Rain from “Delta” arrives later today
Area-wide rainfall expected tonight through Sunday (off and on)
Severe weather risk is low but not zero
Turning cooler and drier next week
Video At a Glance
Daily Forecast Summary
Today: Rain from “Delta” arrives by this evening, becoming widespread overnight.
Saturday: Rain likely, possibly a thunderstorm. Breezy.
Sunday: Rain showers likely.
Monday: Partly to mostly cloudy. A chance for a shower during the afternoon/evening/overnight.
Tuesday: Partly cloudy.
Wednesday – Thursday: Partly cloudy to mostly sunny. Cooler but quite pleasant.
The greatest threat facing our region is the chance for a strong storm from the remnants of Delta, as they pass through on Saturday. More than likely, we’ll see no severe weather from this system, but you can never completely rule out a strong storm or two from tropical systems that could rotate (tropical systems have a lot of “spin” to them). I’ll keep an eye on things and let you know if there’s anything you need to know about.
Meteorologist Mark’s Severe Wx Concern
My severe weather concern is unchanged from yesterday.
Hay Wx Forecast
As you can probably tell from our skies today, rain is on the way. That rain becomes likely by overnight and stays with us through the weekend. By early next week, a cold front moves through that could spark a few light showers on Monday. After that, the forecast is looking drier and cooler for much of next week.
On This Day in Wx History
On this day in 1987, eighteen cities in the Southeast and Mid-Atlantic reported record low temperatures for the date. Asheville, North Carolina, dipped to 29 degrees! The record low of 47 degrees at Jacksonville, Florida was their fourth record low that month.
Yesterday’s National Temperature Extremes
High: 104° at Ocotillo Wells, California
Low: 13° at Peter Sinks, Utah
The forecast track for Delta brings the center of that system right into Tennessee by Saturday night. We will see rain showers in advance of that center by Friday night. Rainfall amounts look to be in the 1-2 inch range across the plateau, with some isolated locations perhaps picking up a bit more. Since we’ve been dry lately, flooding does not look to be an issue. The severe weather threat looks to be on the low end of the scale, as well, since Delta will be weakening so rapidly.
There’s already another disturbance to monitor in the coming days. The National Hurricane Center has highlighted that area in yellow. It has a low chance of development right now, but it bears watching.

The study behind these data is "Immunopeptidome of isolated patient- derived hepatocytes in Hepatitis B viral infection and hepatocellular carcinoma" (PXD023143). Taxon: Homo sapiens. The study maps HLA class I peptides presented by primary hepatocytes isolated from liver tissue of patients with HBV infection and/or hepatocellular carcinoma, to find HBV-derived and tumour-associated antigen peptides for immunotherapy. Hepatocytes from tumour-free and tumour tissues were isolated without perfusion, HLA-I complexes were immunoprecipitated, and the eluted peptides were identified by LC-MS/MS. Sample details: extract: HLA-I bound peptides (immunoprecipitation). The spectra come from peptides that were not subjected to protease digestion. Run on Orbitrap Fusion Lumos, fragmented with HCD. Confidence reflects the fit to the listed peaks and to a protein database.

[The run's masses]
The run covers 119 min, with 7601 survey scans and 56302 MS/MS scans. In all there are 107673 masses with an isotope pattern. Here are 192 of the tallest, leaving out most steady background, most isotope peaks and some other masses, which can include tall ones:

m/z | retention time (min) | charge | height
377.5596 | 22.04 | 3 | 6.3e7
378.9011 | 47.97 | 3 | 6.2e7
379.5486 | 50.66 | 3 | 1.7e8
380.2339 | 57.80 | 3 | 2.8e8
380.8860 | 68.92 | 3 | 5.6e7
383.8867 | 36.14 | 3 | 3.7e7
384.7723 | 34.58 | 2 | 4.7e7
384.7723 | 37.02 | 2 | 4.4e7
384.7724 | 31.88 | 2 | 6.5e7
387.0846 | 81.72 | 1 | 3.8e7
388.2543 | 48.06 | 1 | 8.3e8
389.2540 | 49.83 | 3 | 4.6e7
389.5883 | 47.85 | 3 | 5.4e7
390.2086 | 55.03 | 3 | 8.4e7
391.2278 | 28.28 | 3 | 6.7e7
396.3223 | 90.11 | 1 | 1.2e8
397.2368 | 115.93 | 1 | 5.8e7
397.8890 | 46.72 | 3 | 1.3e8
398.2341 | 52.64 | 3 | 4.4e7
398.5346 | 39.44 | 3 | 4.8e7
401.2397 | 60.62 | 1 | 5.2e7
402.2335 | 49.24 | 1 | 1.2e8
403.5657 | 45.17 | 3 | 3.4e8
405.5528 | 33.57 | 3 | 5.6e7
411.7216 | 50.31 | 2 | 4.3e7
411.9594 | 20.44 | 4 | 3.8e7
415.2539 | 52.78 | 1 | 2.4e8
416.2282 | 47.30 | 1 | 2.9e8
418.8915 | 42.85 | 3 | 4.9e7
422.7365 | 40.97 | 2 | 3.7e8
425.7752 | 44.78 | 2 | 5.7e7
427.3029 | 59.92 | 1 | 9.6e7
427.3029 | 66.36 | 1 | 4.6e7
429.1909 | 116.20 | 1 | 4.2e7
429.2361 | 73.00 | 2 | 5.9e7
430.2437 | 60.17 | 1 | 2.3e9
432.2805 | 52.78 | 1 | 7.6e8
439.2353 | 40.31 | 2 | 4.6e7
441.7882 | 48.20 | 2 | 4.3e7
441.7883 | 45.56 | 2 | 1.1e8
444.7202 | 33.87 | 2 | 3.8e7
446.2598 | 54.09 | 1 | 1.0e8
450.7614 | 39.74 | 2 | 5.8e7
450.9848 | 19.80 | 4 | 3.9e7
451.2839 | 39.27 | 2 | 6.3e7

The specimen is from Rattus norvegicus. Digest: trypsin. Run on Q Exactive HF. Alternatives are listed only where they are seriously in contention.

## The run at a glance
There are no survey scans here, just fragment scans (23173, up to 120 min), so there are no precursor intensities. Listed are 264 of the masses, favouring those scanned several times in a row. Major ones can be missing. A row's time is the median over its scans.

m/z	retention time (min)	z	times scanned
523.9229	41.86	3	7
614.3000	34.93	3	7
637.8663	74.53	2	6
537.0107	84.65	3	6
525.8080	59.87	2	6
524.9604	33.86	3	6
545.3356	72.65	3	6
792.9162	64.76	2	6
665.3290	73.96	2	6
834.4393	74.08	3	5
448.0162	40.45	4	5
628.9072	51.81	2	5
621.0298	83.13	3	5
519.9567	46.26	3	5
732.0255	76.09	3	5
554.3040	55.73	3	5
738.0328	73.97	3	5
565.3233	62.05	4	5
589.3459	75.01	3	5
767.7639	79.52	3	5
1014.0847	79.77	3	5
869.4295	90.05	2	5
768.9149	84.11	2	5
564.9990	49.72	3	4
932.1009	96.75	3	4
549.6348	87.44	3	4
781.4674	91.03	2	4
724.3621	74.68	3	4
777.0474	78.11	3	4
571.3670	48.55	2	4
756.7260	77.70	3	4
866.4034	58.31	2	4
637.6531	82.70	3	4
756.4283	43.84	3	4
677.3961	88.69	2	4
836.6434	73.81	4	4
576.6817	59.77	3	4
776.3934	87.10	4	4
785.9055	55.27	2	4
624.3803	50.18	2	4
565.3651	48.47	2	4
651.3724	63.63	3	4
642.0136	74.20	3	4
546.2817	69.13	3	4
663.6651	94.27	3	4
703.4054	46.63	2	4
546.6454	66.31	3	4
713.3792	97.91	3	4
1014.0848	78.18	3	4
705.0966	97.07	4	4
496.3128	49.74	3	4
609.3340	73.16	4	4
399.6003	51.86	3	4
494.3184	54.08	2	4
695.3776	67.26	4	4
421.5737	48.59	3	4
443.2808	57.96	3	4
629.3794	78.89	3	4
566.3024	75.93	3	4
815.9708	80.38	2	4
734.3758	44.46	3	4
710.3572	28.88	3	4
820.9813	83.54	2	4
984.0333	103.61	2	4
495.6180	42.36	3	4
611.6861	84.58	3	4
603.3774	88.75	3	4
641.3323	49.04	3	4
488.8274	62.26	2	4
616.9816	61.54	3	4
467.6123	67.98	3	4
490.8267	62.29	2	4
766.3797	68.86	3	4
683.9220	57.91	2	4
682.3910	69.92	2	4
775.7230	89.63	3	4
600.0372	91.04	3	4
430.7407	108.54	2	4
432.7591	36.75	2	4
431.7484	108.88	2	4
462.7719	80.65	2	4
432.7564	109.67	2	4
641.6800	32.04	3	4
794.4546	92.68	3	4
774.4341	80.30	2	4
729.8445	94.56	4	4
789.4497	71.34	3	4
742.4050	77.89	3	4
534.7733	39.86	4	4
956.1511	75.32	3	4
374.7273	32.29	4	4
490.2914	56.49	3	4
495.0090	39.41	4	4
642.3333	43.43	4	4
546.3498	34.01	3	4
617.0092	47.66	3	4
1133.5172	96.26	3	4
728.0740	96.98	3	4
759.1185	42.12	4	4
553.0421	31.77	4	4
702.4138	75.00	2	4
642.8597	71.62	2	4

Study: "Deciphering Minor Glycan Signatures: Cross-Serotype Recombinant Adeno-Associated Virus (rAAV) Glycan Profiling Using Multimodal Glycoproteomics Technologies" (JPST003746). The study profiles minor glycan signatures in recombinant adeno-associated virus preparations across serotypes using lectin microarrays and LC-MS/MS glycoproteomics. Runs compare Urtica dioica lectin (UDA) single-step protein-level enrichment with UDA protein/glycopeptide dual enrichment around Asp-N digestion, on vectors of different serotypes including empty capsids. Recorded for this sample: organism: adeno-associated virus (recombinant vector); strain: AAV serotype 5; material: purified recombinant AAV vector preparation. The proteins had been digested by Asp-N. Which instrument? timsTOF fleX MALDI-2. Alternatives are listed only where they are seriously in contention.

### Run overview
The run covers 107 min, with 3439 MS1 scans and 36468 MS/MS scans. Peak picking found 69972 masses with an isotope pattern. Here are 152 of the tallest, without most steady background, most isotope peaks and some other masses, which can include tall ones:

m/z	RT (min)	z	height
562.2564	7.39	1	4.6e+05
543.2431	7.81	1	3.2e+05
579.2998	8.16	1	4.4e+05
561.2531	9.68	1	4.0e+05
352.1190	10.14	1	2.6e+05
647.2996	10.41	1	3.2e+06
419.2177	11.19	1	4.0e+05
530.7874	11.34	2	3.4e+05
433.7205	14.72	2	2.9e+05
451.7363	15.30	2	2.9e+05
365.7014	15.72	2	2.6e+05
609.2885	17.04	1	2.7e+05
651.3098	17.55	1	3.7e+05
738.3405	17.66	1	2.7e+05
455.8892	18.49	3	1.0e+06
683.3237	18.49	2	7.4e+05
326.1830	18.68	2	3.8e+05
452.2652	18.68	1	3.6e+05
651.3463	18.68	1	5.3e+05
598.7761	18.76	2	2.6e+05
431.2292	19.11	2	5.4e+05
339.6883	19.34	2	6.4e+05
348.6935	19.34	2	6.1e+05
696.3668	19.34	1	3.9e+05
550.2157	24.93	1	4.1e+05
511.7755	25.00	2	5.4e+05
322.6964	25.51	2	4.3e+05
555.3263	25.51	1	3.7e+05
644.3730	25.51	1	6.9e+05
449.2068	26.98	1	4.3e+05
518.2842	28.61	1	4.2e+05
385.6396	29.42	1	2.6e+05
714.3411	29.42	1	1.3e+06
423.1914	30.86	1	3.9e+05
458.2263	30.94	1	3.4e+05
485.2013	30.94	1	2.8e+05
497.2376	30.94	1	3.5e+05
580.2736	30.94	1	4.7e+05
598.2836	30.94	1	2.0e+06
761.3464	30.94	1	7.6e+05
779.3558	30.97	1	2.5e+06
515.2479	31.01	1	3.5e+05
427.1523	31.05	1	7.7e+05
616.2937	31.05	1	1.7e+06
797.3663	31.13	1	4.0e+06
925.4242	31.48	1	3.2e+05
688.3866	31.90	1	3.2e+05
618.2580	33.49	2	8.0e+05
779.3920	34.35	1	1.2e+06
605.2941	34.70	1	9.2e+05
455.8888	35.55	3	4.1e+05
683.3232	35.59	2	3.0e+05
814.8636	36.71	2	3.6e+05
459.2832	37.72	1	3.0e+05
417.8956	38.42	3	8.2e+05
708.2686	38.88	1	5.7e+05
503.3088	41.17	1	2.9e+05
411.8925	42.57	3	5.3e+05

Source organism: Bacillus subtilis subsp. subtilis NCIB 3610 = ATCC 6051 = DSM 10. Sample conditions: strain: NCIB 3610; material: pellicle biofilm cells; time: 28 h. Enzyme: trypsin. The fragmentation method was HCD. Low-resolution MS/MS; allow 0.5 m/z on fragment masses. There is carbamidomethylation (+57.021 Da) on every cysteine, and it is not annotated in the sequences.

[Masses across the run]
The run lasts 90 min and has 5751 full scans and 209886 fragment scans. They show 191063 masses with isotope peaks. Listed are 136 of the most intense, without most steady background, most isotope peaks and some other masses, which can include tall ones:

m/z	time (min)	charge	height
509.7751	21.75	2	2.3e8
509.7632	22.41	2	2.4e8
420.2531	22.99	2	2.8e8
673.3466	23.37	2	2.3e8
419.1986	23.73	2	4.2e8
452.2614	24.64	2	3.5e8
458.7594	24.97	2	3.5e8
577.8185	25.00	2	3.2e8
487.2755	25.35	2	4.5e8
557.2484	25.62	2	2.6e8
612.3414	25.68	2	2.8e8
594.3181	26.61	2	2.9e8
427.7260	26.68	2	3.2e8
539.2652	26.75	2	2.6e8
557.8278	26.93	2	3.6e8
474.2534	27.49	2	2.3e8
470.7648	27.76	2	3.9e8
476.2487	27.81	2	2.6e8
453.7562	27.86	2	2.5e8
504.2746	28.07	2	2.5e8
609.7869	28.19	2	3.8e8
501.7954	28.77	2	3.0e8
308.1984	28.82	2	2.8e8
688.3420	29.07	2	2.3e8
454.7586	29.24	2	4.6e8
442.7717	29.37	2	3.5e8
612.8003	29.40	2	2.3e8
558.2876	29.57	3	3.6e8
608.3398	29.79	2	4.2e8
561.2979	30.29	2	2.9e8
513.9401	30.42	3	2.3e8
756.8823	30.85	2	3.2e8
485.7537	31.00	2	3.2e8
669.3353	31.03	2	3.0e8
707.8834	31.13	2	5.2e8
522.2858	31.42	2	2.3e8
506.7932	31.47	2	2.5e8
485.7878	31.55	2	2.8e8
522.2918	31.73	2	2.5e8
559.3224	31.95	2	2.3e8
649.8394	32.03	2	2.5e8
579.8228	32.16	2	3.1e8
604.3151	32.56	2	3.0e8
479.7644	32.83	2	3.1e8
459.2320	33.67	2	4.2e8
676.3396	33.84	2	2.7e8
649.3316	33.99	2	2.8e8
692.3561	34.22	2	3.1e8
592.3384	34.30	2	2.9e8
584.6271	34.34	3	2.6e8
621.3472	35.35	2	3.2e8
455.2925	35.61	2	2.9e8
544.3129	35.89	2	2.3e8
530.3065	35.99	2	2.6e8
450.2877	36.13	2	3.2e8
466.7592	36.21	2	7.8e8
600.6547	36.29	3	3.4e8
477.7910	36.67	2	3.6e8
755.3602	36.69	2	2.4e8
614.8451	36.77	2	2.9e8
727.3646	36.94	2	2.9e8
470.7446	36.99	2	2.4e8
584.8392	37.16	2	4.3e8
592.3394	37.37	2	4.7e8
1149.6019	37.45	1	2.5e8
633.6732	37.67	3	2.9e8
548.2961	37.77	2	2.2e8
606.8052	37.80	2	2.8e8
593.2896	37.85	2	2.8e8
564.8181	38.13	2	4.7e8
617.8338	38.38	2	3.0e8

Today’s National Wx Hazards
Unsettled weather can be found across the Southeast, as Hurricane Delta approaches the Louisiana coastline today. Heavy rainfall will overspread the Lower Mississippi River Valley, while the greatest severe weather threat will be found closer to the coastline.
Tomorrow’s National Wx Hazards
An active day! Snowflakes will be flying for the Northwest, while a weakening “Delta” makes it way northward across the Mississippi River Valley. Heavy rainfall will threaten folks to the north of Delta (red-shaded region).
8 – 14 Day Outlook
The extended outlook basically features heat in the western US and cooler weather in the eastern US. Dry weather prevails over much of the entire country. While this is not good news for the western wildfires, this pattern strongly suggest pleasant October weather ahead for our region.
I had a wonderful time teaching the Lifelong Learning course on Wednesday! A student and founder of the Lifelong Learning program at Roane State, John Conrad, had these very kind words to say, “I attended a wonderful class this morning on Hurricanes by Meteorologist Mark. He is a great teacher. Very easy to listen to and knowledge just seeps in while he is talking. I know a lot more about hurricanes today than I did yesterday.” I can’t wait to teach the next course!
I hope you have been enjoying Mars glowing in the eastern sky during the evenings! Be sure to remember that the bright, red dot you see is actually an active world. The HiRISE camera aboard our Mars Reconnaissance Orbiter has even caught avalanches in progress! Notice the cloud of debris from the avalanche in the upper left corner of the photo. How wild is that?!